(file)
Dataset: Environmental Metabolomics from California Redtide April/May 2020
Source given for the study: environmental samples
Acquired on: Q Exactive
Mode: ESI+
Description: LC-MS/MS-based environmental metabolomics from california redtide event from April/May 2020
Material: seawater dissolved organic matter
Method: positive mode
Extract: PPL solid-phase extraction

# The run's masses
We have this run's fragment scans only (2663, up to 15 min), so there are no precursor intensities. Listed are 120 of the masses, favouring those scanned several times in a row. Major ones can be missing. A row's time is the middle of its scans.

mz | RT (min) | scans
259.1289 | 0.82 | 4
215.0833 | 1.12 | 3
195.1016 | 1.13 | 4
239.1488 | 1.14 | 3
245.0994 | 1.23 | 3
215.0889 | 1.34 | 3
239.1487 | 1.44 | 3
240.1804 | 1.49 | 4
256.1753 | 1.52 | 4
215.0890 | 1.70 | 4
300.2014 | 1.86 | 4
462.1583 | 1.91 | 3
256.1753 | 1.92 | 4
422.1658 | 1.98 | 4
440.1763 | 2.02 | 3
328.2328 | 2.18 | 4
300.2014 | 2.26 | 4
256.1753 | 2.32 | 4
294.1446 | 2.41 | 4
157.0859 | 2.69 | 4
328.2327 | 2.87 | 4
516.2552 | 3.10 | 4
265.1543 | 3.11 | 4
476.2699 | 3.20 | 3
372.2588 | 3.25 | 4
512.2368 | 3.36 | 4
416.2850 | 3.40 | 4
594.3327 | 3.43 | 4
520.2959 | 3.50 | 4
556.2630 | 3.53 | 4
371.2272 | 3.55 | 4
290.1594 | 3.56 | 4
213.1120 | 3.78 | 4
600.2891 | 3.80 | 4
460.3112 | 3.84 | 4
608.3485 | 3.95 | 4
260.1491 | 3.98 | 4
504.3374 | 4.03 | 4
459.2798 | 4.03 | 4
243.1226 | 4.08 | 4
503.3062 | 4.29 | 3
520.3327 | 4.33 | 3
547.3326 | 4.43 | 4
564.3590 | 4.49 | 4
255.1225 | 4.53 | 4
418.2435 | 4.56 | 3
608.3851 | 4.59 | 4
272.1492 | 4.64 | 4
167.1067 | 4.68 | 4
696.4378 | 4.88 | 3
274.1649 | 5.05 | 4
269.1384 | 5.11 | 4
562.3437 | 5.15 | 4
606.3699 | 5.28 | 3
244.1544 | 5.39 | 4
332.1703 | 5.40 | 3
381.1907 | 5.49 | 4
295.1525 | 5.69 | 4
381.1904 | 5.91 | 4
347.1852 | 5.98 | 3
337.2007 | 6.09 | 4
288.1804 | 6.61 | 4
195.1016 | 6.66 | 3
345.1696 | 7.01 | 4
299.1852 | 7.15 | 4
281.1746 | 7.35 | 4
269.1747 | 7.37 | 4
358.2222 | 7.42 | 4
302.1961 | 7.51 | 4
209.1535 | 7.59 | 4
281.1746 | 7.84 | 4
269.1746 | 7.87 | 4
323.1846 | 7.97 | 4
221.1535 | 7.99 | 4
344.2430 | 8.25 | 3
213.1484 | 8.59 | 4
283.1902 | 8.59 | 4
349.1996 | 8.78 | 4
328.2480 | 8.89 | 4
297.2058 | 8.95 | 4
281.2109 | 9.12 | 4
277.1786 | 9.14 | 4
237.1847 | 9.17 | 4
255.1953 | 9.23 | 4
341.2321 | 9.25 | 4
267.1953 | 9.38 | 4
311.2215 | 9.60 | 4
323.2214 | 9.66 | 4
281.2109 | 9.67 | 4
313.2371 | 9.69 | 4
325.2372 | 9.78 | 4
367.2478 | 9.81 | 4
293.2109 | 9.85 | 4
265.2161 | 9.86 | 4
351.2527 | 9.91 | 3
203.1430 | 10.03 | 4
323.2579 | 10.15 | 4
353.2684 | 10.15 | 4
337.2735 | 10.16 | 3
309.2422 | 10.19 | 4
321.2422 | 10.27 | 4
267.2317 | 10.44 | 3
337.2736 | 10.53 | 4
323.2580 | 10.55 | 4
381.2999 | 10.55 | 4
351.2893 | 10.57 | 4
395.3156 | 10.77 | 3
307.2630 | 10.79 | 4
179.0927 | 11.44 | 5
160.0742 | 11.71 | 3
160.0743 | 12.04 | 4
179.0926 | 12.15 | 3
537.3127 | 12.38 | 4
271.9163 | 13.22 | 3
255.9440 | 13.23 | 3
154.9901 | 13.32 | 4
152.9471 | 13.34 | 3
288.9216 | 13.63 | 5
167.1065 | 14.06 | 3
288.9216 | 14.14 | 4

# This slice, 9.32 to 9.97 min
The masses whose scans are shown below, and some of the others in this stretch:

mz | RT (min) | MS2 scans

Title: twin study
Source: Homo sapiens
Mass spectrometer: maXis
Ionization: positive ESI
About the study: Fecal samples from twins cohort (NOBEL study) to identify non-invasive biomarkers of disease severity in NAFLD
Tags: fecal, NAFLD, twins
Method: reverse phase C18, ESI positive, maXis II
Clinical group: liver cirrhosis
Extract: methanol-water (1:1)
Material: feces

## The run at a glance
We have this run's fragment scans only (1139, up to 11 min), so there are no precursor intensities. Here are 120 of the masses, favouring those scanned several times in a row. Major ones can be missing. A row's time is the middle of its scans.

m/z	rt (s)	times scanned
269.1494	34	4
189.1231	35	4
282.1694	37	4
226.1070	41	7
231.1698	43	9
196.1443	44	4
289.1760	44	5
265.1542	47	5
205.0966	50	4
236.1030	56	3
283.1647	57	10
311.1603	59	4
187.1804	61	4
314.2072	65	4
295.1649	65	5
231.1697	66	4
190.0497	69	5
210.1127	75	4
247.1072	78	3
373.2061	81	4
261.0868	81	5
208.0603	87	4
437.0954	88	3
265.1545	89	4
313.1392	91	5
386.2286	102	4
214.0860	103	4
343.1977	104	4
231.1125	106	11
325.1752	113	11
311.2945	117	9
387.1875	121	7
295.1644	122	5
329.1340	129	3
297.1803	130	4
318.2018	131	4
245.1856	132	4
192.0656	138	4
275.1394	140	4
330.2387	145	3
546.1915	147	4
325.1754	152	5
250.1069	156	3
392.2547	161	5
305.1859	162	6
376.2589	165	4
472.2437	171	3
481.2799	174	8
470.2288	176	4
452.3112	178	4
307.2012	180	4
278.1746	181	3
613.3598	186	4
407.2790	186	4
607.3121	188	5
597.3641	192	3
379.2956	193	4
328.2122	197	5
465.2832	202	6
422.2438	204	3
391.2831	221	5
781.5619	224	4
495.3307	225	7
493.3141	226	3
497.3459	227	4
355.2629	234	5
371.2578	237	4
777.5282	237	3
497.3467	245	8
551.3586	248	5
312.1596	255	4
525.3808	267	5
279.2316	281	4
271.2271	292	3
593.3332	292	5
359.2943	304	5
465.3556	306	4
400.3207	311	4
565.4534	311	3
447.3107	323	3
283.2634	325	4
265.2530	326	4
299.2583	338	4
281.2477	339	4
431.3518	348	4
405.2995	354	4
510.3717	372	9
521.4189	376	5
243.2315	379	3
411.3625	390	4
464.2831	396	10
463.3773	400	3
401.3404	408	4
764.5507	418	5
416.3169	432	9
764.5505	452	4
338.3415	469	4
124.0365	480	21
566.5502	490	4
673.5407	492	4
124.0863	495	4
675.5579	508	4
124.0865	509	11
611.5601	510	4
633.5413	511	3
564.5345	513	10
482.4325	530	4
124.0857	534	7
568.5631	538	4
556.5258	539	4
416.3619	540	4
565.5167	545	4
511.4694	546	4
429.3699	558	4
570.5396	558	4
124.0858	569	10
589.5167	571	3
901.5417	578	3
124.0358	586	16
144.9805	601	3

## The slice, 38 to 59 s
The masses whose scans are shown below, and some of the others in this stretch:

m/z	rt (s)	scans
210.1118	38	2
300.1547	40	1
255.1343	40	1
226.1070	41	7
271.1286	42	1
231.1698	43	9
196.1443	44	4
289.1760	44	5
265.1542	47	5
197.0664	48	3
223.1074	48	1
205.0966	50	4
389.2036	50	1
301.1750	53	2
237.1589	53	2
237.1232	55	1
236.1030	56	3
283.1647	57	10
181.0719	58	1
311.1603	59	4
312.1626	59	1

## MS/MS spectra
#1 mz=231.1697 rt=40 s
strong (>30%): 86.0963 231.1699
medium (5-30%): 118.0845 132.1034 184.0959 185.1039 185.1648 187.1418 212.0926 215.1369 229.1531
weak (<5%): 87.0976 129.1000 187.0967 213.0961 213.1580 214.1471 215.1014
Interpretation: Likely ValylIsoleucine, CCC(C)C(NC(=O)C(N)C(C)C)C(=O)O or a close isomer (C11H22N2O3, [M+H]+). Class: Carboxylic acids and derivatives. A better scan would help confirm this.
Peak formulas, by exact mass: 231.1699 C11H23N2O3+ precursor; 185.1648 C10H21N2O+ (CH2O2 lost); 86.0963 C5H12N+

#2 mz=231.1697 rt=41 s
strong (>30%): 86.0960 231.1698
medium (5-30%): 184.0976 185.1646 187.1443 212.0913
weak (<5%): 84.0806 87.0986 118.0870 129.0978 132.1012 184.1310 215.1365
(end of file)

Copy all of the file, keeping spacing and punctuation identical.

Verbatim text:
Dataset: Environmental Metabolomics from California Redtide April/May 2020
Source given for the study: environmental samples
Acquired on: Q Exactive
Mode: ESI+
Description: LC-MS/MS-based environmental metabolomics from california redtide event from April/May 2020
Material: seawater dissolved organic matter
Method: positive mode
Extract: PPL solid-phase extraction

# The run's masses
We have this run's fragment scans only (2663, up to 15 min), so there are no precursor intensities. Listed are 120 of the masses, favouring those scanned several times in a row. Major ones can be missing. A row's time is the middle of its scans.

mz | RT (min) | scans
259.1289 | 0.82 | 4
215.0833 | 1.12 | 3
195.1016 | 1.13 | 4
239.1488 | 1.14 | 3
245.0994 | 1.23 | 3
215.0889 | 1.34 | 3
239.1487 | 1.44 | 3
240.1804 | 1.49 | 4
256.1753 | 1.52 | 4
215.0890 | 1.70 | 4
300.2014 | 1.86 | 4
462.1583 | 1.91 | 3
256.1753 | 1.92 | 4
422.1658 | 1.98 | 4
440.1763 | 2.02 | 3
328.2328 | 2.18 | 4
300.2014 | 2.26 | 4
256.1753 | 2.32 | 4
294.1446 | 2.41 | 4
157.0859 | 2.69 | 4
328.2327 | 2.87 | 4
516.2552 | 3.10 | 4
265.1543 | 3.11 | 4
476.2699 | 3.20 | 3
372.2588 | 3.25 | 4
512.2368 | 3.36 | 4
416.2850 | 3.40 | 4
594.3327 | 3.43 | 4
520.2959 | 3.50 | 4
556.2630 | 3.53 | 4
371.2272 | 3.55 | 4
290.1594 | 3.56 | 4
213.1120 | 3.78 | 4
600.2891 | 3.80 | 4
460.3112 | 3.84 | 4
608.3485 | 3.95 | 4
260.1491 | 3.98 | 4
504.3374 | 4.03 | 4
459.2798 | 4.03 | 4
243.1226 | 4.08 | 4
503.3062 | 4.29 | 3
520.3327 | 4.33 | 3
547.3326 | 4.43 | 4
564.3590 | 4.49 | 4
255.1225 | 4.53 | 4
418.2435 | 4.56 | 3
608.3851 | 4.59 | 4
272.1492 | 4.64 | 4
167.1067 | 4.68 | 4
696.4378 | 4.88 | 3
274.1649 | 5.05 | 4
269.1384 | 5.11 | 4
562.3437 | 5.15 | 4
606.3699 | 5.28 | 3
244.1544 | 5.39 | 4
332.1703 | 5.40 | 3
381.1907 | 5.49 | 4
295.1525 | 5.69 | 4
381.1904 | 5.91 | 4
347.1852 | 5.98 | 3
337.2007 | 6.09 | 4
288.1804 | 6.61 | 4
195.1016 | 6.66 | 3
345.1696 | 7.01 | 4
299.1852 | 7.15 | 4
281.1746 | 7.35 | 4
269.1747 | 7.37 | 4
358.2222 | 7.42 | 4
302.1961 | 7.51 | 4
209.1535 | 7.59 | 4
281.1746 | 7.84 | 4
269.1746 | 7.87 | 4
323.1846 | 7.97 | 4
221.1535 | 7.99 | 4
344.2430 | 8.25 | 3
213.1484 | 8.59 | 4
283.1902 | 8.59 | 4
349.1996 | 8.78 | 4
328.2480 | 8.89 | 4
297.2058 | 8.95 | 4
281.2109 | 9.12 | 4
277.1786 | 9.14 | 4
237.1847 | 9.17 | 4
255.1953 | 9.23 | 4
341.2321 | 9.25 | 4
267.1953 | 9.38 | 4
311.2215 | 9.60 | 4
323.2214 | 9.66 | 4
281.2109 | 9.67 | 4
313.2371 | 9.69 | 4
325.2372 | 9.78 | 4
367.2478 | 9.81 | 4
293.2109 | 9.85 | 4
265.2161 | 9.86 | 4
351.2527 | 9.91 | 3
203.1430 | 10.03 | 4
323.2579 | 10.15 | 4
353.2684 | 10.15 | 4
337.2735 | 10.16 | 3
309.2422 | 10.19 | 4
321.2422 | 10.27 | 4
267.2317 | 10.44 | 3
337.2736 | 10.53 | 4
323.2580 | 10.55 | 4
381.2999 | 10.55 | 4
351.2893 | 10.57 | 4
395.3156 | 10.77 | 3
307.2630 | 10.79 | 4
179.0927 | 11.44 | 5
160.0742 | 11.71 | 3
160.0743 | 12.04 | 4
179.0926 | 12.15 | 3
537.3127 | 12.38 | 4
271.9163 | 13.22 | 3
255.9440 | 13.23 | 3
154.9901 | 13.32 | 4
152.9471 | 13.34 | 3
288.9216 | 13.63 | 5
167.1065 | 14.06 | 3
288.9216 | 14.14 | 4

# This slice, 9.32 to 9.97 min
The masses whose scans are shown below, and some of the others in this stretch:

mz | RT (min) | MS2 scans

Title: twin study
Source: Homo sapiens
Mass spectrometer: maXis
Ionization: positive ESI
About the study: Fecal samples from twins cohort (NOBEL study) to identify non-invasive biomarkers of disease severity in NAFLD
Tags: fecal, NAFLD, twins
Method: reverse phase C18, ESI positive, maXis II
Clinical group: liver cirrhosis
Extract: methanol-water (1:1)
Material: feces

## The run at a glance
We have this run's fragment scans only (1139, up to 11 min), so there are no precursor intensities. Here are 120 of the masses, favouring those scanned several times in a row. Major ones can be missing. A row's time is the middle of its scans.

m/z	rt (s)	times scanned
269.1494	34	4
189.1231	35	4
282.1694	37	4
226.1070	41	7
231.1698	43	9
196.1443	44	4
289.1760	44	5
265.1542	47	5
205.0966	50	4
236.1030	56	3
283.1647	57	10
311.1603	59	4
187.1804	61	4
314.2072	65	4
295.1649	65	5
231.1697	66	4
190.0497	69	5
210.1127	75	4
247.1072	78	3
373.2061	81	4
261.0868	81	5
208.0603	87	4
437.0954	88	3
265.1545	89	4
313.1392	91	5
386.2286	102	4
214.0860	103	4
343.1977	104	4
231.1125	106	11
325.1752	113	11
311.2945	117	9
387.1875	121	7
295.1644	122	5
329.1340	129	3
297.1803	130	4
318.2018	131	4
245.1856	132	4
192.0656	138	4
275.1394	140	4
330.2387	145	3
546.1915	147	4
325.1754	152	5
250.1069	156	3
392.2547	161	5
305.1859	162	6
376.2589	165	4
472.2437	171	3
481.2799	174	8
470.2288	176	4
452.3112	178	4
307.2012	180	4
278.1746	181	3
613.3598	186	4
407.2790	186	4
607.3121	188	5
597.3641	192	3
379.2956	193	4
328.2122	197	5
465.2832	202	6
422.2438	204	3
391.2831	221	5
781.5619	224	4
495.3307	225	7
493.3141	226	3
497.3459	227	4
355.2629	234	5
371.2578	237	4
777.5282	237	3
497.3467	245	8
551.3586	248	5
312.1596	255	4
525.3808	267	5
279.2316	281	4
271.2271	292	3
593.3332	292	5
359.2943	304	5
465.3556	306	4
400.3207	311	4
565.4534	311	3
447.3107	323	3
283.2634	325	4
265.2530	326	4
299.2583	338	4
281.2477	339	4
431.3518	348	4
405.2995	354	4
510.3717	372	9
521.4189	376	5
243.2315	379	3
411.3625	390	4
464.2831	396	10
463.3773	400	3
401.3404	408	4
764.5507	418	5
416.3169	432	9
764.5505	452	4
338.3415	469	4
124.0365	480	21
566.5502	490	4
673.5407	492	4
124.0863	495	4
675.5579	508	4
124.0865	509	11
611.5601	510	4
633.5413	511	3
564.5345	513	10
482.4325	530	4
124.0857	534	7
568.5631	538	4
556.5258	539	4
416.3619	540	4
565.5167	545	4
511.4694	546	4
429.3699	558	4
570.5396	558	4
124.0858	569	10
589.5167	571	3
901.5417	578	3
124.0358	586	16
144.9805	601	3

## The slice, 38 to 59 s
The masses whose scans are shown below, and some of the others in this stretch:

m/z	rt (s)	scans
210.1118	38	2
300.1547	40	1
255.1343	40	1
226.1070	41	7
271.1286	42	1
231.1698	43	9
196.1443	44	4
289.1760	44	5
265.1542	47	5
197.0664	48	3
223.1074	48	1
205.0966	50	4
389.2036	50	1
301.1750	53	2
237.1589	53	2
237.1232	55	1
236.1030	56	3
283.1647	57	10
181.0719	58	1
311.1603	59	4
312.1626	59	1

## MS/MS spectra
#1 mz=231.1697 rt=40 s
strong (>30%): 86.0963 231.1699
medium (5-30%): 118.0845 132.1034 184.0959 185.1039 185.1648 187.1418 212.0926 215.1369 229.1531
weak (<5%): 87.0976 129.1000 187.0967 213.0961 213.1580 214.1471 215.1014
Interpretation: Likely ValylIsoleucine, CCC(C)C(NC(=O)C(N)C(C)C)C(=O)O or a close isomer (C11H22N2O3, [M+H]+). Class: Carboxylic acids and derivatives. A better scan would help confirm this.
Peak formulas, by exact mass: 231.1699 C11H23N2O3+ precursor; 185.1648 C10H21N2O+ (CH2O2 lost); 86.0963 C5H12N+

#2 mz=231.1697 rt=41 s
strong (>30%): 86.0960 231.1698
medium (5-30%): 184.0976 185.1646 187.1443 212.0913
weak (<5%): 84.0806 87.0986 118.0870 129.0978 132.1012 184.1310 215.1365